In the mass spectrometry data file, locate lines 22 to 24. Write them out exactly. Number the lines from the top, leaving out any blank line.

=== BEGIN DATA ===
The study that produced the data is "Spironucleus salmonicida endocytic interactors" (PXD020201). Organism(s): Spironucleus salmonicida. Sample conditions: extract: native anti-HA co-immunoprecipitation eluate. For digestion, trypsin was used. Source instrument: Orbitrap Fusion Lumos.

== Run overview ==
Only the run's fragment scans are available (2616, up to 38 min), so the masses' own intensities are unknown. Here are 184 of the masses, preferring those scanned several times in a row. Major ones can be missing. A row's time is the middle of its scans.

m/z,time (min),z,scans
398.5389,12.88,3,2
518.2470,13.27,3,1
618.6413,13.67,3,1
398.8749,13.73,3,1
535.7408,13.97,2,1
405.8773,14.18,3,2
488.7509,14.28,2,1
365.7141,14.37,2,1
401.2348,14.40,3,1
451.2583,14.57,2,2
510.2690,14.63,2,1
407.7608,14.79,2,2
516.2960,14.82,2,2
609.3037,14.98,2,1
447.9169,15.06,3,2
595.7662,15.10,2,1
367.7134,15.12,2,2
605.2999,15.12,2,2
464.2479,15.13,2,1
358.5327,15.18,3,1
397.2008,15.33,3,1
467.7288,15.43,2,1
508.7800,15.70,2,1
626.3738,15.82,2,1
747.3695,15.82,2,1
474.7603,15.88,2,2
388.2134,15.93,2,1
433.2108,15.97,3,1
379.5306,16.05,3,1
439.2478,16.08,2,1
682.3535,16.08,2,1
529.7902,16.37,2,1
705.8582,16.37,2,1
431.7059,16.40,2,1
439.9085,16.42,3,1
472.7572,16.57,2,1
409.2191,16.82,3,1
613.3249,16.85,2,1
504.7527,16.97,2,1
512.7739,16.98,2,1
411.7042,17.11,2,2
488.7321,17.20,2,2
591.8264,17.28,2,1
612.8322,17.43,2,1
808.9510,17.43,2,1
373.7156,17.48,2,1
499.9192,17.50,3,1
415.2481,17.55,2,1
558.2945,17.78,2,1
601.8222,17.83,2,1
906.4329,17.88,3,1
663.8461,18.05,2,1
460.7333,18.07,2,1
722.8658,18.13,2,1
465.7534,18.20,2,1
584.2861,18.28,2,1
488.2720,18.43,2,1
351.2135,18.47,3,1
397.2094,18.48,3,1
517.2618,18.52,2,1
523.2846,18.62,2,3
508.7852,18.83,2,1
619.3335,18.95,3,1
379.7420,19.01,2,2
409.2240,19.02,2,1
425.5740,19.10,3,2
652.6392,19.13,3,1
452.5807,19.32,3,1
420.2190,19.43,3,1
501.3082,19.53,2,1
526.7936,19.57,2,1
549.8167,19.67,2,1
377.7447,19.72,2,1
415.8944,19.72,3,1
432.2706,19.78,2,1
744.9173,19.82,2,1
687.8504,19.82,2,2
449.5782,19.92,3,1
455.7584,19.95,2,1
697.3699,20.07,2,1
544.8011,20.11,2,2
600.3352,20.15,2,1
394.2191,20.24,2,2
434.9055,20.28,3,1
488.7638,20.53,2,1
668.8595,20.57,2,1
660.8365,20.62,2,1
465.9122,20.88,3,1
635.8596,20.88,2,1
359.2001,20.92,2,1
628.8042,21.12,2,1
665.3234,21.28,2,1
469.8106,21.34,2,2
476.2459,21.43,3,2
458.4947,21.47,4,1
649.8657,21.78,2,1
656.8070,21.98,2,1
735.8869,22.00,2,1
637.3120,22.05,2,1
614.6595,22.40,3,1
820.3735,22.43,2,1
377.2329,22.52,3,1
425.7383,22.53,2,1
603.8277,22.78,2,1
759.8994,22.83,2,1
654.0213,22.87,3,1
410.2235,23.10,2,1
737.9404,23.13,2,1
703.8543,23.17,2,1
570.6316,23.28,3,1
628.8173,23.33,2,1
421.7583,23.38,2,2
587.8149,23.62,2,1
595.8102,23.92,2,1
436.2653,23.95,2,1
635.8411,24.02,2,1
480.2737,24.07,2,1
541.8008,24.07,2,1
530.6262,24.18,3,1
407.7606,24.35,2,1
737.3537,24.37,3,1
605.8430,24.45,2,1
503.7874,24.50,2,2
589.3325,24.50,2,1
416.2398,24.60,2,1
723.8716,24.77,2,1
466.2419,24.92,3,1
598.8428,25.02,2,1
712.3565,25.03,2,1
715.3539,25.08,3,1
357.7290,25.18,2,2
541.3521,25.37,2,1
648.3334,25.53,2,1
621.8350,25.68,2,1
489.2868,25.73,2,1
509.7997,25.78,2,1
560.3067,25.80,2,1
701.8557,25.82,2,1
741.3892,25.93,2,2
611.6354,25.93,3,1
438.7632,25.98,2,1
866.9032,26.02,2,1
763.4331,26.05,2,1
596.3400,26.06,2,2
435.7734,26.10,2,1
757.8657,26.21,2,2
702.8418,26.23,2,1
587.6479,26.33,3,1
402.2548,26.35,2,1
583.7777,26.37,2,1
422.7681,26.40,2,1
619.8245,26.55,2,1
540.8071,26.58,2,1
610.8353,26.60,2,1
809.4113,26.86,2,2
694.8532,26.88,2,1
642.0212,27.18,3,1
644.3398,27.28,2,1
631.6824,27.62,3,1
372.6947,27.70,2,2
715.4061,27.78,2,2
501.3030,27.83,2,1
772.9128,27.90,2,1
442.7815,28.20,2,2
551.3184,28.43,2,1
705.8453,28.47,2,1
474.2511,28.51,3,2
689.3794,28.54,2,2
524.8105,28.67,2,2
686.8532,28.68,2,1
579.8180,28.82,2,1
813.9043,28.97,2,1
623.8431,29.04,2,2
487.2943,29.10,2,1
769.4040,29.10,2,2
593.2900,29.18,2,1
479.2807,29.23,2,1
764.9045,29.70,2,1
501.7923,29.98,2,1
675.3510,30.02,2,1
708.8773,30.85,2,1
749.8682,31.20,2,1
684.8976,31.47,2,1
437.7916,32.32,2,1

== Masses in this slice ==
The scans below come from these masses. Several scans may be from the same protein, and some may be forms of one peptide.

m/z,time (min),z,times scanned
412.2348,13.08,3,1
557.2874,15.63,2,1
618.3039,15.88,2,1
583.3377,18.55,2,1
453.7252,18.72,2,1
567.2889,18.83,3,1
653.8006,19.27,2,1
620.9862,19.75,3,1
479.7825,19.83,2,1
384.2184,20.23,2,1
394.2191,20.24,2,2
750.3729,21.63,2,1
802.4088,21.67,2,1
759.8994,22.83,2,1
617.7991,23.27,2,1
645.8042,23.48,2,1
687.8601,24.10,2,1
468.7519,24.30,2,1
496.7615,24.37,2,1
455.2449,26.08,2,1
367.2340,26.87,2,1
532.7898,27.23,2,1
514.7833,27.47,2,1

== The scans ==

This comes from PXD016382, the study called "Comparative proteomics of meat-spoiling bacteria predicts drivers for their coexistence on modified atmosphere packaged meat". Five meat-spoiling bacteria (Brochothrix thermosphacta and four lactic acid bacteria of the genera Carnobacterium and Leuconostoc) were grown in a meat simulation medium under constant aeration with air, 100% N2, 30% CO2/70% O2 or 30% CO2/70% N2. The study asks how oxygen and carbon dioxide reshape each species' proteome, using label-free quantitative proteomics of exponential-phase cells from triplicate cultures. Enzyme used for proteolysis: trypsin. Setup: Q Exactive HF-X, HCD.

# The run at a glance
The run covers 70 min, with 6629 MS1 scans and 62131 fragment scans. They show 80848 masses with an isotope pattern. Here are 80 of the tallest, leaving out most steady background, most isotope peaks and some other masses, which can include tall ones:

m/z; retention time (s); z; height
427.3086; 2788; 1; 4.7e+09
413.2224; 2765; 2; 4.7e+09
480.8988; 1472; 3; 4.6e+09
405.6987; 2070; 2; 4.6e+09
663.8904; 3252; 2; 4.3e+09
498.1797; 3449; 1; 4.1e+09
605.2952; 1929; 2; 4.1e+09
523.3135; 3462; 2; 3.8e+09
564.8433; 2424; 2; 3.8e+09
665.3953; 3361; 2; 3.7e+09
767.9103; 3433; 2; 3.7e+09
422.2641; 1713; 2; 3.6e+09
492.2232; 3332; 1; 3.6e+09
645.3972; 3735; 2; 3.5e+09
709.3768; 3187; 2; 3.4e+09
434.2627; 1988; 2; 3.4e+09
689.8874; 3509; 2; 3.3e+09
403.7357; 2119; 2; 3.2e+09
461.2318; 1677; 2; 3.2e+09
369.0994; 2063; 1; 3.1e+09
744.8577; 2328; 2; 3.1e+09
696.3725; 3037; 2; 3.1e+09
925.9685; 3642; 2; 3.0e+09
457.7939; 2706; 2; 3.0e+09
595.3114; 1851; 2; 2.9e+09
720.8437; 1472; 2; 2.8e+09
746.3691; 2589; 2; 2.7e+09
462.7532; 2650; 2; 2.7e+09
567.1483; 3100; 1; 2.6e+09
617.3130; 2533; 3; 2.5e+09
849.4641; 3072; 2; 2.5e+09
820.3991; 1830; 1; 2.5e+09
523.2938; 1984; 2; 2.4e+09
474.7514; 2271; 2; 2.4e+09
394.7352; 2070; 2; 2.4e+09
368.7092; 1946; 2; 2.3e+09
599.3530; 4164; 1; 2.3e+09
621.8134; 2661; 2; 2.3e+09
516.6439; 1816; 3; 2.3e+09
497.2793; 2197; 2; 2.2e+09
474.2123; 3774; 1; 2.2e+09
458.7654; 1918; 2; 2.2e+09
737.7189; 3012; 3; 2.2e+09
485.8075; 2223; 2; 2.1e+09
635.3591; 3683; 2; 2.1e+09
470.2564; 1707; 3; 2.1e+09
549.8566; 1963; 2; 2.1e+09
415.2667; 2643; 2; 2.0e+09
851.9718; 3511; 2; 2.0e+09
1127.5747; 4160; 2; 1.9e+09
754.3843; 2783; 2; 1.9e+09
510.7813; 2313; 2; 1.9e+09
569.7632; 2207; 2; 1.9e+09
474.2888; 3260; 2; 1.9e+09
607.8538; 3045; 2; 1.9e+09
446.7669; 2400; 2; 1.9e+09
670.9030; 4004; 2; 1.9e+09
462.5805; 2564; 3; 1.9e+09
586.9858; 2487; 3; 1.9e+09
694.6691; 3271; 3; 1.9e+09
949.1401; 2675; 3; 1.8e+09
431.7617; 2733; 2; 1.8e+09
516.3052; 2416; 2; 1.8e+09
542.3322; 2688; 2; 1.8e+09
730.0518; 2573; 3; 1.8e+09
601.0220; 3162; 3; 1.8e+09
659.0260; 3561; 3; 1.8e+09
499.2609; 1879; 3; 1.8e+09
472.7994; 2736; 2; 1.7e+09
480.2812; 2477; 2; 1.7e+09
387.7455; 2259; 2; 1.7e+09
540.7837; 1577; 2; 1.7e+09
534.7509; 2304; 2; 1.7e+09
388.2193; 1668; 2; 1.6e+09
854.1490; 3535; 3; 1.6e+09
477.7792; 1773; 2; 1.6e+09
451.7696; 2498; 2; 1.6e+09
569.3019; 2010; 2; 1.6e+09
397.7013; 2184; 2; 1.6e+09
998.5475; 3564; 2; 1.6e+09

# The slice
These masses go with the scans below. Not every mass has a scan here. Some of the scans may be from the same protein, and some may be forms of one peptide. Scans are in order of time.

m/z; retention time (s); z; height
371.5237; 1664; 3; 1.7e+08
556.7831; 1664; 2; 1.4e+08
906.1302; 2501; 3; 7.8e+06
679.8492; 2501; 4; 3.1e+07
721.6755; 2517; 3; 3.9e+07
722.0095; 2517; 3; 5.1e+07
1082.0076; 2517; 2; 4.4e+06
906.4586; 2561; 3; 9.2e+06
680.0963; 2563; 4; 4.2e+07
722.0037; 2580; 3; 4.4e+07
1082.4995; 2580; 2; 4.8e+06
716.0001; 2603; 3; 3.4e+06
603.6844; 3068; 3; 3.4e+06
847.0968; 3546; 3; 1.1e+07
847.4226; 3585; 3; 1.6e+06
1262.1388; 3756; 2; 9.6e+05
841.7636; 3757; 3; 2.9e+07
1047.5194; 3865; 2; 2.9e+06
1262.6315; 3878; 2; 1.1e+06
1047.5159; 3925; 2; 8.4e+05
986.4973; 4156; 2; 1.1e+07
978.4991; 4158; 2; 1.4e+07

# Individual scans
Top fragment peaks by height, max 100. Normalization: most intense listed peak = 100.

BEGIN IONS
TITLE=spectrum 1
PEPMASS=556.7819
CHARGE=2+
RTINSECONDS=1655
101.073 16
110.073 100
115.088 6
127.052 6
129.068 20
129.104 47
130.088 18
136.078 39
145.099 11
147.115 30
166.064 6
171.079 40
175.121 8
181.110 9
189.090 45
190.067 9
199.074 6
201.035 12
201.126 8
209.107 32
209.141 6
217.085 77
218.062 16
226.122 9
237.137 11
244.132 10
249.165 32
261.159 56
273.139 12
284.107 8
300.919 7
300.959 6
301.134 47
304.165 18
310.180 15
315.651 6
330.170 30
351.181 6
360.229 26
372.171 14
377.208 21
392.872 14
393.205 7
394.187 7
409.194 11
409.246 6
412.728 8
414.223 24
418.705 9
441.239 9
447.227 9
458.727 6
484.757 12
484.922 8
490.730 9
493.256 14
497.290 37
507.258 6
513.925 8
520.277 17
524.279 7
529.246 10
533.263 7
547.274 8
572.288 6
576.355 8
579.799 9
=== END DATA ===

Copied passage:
605.2999,15.12,2,2
464.2479,15.13,2,1
358.5327,15.18,3,1